Special Needs Planning: 6 Things You Should Know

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Many of us are aware of the importance of taking care of our own estate planning.  However, when a family member has special needs, proper estate planning is even more critical.

Families of individuals with special needs face many difficult and complex issues in addition to the issues faced by typical families.  Whether you are a parent, grandparent, sibling or other relative of an individual with special needs, here are a few things you should know.

1. Make sure you have the essential documents.

When planning for the future it is essential that you have all your document in order. As a general rule, we should keep our estate planning documents in a safe place, which is readily accessible in the event they are needed. For a detailed description of what documents you will need check out 10 Must-have documents for parents of children with special needs.

2. Set a goal for your planning.

Planning must assure appropriate management of finances and personal decisions in the event of disability or death of both parents, with a goal towards avoiding future problems.  Parents might also need to continue making decisions for a child with special needs during adulthood, provide for future residential needs, and find someone to care for the child when they are no longer able.

3. Find care services that develop independent living skills and an appropriate education.

Unfortunately, there is no “training manual” on how to do things the right way.  In fact, there probably is no one “right” way as the needs and concerns of each child with special needs are different.  Nevertheless, as part of this process all parents likely need to find necessary care and services, foster the development of independent living skills, and make sure their child receives an appropriate education.

4. Maximize financial resources for present and future expenses.

This will allow the highest possible quality of life for the child and other family members.  Often, this involves securing eligibility for government-financed programs and supplementing those programs with private funds.

5. Obtain help from professionals

Although there are many support groups and community services available to assist parents who have children with special needs, at some point it becomes necessary to obtain help from competent professionals.

In our experience, the best estate plans developed for families who have children with special needs arise from a team approach.  In addition to the special needs planning attorney, it is critical that the family’s accountant, insurance and financial advisors be involved in the process.   Of course, the family is an integral part of this process as well.

If appropriate, the individual with special needs should be included in these discussions to the extent possible.  In these types of situations, it is critical for advisors to listen to the needs and concerns of the family.  Only after hearing their needs and concerns, can an appropriate estate plan be designed.

6. Secure eligibility for government-financed programs

When reviewing the child’s need for governmental benefits, take care to distinguish between those that are means-tested and those that are not based on the individual’s income or assets.  Means-tested benefits are reduced or denied when income or assets are above certain limits.  Although there are others, the two primary means-tested benefits that will be important in most instances are Supplemental Security Income (SSI) and Medicaid.  Both have strict asset and income requirements in order to qualify.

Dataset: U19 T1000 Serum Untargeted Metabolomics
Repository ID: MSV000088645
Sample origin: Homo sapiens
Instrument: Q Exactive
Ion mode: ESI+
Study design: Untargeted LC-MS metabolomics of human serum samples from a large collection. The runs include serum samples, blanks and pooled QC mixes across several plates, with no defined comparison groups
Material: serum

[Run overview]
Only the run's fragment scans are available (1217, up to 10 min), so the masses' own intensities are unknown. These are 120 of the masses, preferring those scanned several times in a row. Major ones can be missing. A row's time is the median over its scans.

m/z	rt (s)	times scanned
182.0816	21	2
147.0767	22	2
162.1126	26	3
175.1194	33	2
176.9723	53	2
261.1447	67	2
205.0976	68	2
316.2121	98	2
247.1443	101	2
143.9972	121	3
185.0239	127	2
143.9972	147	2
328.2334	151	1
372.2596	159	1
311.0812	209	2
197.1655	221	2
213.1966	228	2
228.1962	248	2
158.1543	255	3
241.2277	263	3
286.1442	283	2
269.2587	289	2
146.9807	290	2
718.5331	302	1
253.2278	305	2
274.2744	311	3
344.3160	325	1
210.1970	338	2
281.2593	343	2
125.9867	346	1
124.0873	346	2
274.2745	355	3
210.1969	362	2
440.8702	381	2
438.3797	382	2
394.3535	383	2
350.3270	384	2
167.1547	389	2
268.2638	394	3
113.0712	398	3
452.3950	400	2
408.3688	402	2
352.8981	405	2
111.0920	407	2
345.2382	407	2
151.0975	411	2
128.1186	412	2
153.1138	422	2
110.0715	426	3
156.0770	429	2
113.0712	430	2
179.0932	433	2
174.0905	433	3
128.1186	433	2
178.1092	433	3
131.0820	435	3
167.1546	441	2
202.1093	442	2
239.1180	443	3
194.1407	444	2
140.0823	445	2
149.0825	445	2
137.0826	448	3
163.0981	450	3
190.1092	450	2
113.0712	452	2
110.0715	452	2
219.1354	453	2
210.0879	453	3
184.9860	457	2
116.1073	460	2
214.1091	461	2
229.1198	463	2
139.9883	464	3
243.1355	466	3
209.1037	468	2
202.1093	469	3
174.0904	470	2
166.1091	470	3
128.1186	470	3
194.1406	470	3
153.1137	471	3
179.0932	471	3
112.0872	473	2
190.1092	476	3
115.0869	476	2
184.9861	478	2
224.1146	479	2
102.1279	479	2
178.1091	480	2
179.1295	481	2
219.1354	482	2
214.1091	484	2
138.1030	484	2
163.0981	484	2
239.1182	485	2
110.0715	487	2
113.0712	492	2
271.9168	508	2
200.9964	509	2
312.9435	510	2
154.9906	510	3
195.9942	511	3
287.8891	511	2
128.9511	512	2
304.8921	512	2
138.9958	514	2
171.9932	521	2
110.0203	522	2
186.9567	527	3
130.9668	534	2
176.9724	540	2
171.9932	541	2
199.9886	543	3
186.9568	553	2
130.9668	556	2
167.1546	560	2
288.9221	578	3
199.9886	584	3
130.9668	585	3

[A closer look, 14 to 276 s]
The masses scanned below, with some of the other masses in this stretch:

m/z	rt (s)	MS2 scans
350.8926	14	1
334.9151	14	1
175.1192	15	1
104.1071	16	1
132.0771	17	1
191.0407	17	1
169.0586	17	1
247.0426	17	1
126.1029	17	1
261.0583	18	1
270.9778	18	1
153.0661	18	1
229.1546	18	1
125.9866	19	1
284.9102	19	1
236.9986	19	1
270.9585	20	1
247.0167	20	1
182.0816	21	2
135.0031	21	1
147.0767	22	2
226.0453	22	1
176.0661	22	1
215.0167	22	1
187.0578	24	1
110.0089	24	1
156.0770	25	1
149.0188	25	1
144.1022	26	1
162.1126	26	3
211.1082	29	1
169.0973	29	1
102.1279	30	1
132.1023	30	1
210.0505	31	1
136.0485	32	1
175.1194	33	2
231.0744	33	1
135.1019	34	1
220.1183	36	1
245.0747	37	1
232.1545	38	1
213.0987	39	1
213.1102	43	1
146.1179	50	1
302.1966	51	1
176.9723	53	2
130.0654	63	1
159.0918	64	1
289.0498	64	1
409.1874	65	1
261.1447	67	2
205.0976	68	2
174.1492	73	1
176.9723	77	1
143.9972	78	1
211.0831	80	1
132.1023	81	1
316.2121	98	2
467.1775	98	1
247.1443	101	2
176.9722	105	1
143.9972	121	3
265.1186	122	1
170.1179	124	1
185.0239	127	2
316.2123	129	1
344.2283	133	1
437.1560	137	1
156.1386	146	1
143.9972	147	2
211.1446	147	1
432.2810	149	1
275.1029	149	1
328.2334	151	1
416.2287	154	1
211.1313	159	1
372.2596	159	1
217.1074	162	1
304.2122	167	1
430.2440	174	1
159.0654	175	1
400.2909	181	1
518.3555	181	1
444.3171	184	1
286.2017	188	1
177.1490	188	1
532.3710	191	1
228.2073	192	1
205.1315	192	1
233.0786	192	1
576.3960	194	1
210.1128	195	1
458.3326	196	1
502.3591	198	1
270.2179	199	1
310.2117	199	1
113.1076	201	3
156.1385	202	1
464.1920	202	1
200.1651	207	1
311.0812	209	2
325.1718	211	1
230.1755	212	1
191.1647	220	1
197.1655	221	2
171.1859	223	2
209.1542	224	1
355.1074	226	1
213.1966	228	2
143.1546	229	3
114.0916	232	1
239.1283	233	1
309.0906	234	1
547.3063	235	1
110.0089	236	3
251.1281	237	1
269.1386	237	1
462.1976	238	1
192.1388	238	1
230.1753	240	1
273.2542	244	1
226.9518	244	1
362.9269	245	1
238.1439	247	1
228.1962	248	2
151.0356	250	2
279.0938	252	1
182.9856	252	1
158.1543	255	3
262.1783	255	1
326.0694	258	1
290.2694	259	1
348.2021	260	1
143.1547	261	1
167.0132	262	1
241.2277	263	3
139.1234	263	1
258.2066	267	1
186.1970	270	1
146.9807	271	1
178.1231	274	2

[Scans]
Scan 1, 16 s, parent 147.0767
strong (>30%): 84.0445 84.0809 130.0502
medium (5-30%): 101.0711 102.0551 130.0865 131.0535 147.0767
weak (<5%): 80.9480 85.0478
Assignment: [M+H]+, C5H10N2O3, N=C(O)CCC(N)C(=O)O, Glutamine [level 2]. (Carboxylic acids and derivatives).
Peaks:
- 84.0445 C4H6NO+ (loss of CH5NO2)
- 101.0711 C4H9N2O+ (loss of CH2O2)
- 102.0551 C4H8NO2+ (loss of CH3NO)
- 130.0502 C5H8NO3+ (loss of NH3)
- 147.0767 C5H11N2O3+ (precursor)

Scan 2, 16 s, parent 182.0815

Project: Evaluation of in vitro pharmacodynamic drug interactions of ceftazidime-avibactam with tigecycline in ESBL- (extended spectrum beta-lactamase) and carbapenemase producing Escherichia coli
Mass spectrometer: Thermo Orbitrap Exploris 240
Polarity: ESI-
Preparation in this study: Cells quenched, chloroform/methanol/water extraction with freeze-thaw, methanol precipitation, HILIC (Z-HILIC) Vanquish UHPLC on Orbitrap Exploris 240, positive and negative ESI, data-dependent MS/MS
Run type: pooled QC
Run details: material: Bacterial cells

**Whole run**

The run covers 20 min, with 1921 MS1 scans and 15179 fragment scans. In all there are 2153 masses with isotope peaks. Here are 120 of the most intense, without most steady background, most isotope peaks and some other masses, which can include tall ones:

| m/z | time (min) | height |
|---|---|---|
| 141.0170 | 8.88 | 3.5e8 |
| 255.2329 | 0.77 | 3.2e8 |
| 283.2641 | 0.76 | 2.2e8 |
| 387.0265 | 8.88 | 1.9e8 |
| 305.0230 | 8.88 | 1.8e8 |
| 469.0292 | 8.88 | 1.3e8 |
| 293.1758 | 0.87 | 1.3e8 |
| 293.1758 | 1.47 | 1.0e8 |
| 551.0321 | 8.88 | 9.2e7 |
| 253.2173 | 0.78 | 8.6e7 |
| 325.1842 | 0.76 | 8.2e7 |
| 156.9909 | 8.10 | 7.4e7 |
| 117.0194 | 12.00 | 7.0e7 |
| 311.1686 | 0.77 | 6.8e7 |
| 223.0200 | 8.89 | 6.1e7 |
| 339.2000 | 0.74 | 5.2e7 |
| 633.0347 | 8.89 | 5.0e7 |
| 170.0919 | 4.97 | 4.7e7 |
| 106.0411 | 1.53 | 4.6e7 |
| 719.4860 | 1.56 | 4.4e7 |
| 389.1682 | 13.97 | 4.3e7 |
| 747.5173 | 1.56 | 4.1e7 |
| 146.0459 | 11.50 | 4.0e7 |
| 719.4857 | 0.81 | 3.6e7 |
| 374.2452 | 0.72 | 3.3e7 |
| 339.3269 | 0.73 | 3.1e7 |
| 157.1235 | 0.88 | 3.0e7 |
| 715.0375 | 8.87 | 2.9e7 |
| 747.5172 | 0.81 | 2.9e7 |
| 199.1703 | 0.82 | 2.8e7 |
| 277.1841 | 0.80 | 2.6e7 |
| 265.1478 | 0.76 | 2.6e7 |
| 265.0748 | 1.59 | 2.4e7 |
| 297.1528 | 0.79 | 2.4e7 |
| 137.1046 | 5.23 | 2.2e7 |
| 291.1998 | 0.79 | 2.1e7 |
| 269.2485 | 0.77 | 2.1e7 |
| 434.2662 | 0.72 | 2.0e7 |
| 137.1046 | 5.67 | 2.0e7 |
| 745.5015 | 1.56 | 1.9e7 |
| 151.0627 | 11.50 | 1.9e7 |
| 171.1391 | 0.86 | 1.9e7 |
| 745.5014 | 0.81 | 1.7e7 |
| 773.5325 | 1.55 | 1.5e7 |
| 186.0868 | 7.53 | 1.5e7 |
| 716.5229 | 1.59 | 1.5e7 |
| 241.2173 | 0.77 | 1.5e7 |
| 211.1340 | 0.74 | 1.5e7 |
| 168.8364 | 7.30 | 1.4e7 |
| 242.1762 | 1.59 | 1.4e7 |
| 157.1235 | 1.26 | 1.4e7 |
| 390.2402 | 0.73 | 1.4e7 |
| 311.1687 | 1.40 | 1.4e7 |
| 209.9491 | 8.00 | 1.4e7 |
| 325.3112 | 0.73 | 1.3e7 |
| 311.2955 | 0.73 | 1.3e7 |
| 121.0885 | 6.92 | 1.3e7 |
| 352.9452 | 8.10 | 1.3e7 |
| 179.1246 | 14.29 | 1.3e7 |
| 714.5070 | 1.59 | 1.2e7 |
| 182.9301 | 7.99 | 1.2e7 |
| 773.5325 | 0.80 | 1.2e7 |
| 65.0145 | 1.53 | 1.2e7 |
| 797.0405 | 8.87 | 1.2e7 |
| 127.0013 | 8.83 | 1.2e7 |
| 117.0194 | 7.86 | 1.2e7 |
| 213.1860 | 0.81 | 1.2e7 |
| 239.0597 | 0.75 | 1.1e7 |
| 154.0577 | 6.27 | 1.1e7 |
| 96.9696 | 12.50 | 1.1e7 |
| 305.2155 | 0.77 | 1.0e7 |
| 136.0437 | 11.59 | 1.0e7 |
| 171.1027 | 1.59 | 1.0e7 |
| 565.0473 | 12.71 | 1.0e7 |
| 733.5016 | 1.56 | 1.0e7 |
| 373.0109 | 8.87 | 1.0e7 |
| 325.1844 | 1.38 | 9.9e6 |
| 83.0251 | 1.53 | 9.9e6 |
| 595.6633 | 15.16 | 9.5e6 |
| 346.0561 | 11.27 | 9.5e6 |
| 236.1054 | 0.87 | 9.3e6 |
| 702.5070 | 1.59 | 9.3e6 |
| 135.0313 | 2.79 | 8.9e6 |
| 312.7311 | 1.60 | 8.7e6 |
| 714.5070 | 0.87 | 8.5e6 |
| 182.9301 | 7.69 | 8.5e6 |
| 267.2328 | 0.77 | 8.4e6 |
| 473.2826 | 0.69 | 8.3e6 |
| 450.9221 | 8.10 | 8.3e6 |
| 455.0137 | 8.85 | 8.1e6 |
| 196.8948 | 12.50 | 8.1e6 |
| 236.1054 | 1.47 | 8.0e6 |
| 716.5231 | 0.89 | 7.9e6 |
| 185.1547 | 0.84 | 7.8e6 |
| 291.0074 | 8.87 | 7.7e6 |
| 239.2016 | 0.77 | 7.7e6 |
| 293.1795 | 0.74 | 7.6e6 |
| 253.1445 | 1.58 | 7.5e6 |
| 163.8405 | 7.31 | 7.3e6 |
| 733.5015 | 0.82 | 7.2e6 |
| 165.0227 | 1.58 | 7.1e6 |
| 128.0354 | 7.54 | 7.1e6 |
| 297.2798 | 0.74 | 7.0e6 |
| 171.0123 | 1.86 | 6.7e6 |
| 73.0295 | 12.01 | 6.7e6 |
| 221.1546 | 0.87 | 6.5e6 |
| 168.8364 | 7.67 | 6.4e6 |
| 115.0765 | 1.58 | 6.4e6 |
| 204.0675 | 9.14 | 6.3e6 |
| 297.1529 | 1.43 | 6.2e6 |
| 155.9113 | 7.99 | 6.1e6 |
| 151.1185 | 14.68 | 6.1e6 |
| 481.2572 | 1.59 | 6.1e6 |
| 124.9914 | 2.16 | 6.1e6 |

If eligible, Medicaid will cover long-term health care which can be extremely important for a child with disabilities.  SSI is a Federal program which provides a monthly income supplement to meet basic needs such as food, clothing and shelter.  The various programs have different rules regarding the treatment of unearned income and in-kind support from third parties.  These differences often dictate the provisions that should be included in the client’s estate planning documents.  The goal is to assure that the child is not disqualified from these programs by assets placed in his name.

In conclusion

Although some parents are aware of the array of legal issues they must confront, many arrive at the lawyer’s office concerned only about what will happen on their deaths and perhaps wondering about a “special needs” trust.  Simply put: these are discretionary trusts drafted so that the income and assets are not counted as resources of the beneficiary with disabilities for purposes of establishing eligibility for means-tested government benefits.  While special needs trusts are a critical component of an estate plan when planning for a family member with special needs, there is so much more that needs to be considered and discussed.  That is why it is so important for you to work with advisors who are not only knowledgeable in their substantive field, but also who are aware of the many local and community resources available to family members with special needs.

Littman KrooksBernard A. Krooks, J.D., CPA, LL.M (in taxation), CELA, is a founding partner of the New York law firm Littman Krooks LLP.  A nationally noted expert on special needs planning, he is past President of the Special Needs Alliance (www.specialneedsalliance.org), a national non-profit organization dedicated to assisting families with special needs planning and related issues.  Mr. Krooks may be reached at (212) 490-2020 or via email at info@littmankrooks.com. For other inquiries or more information on special needs planning, visit the firm’s website at www.littmankrooks.com.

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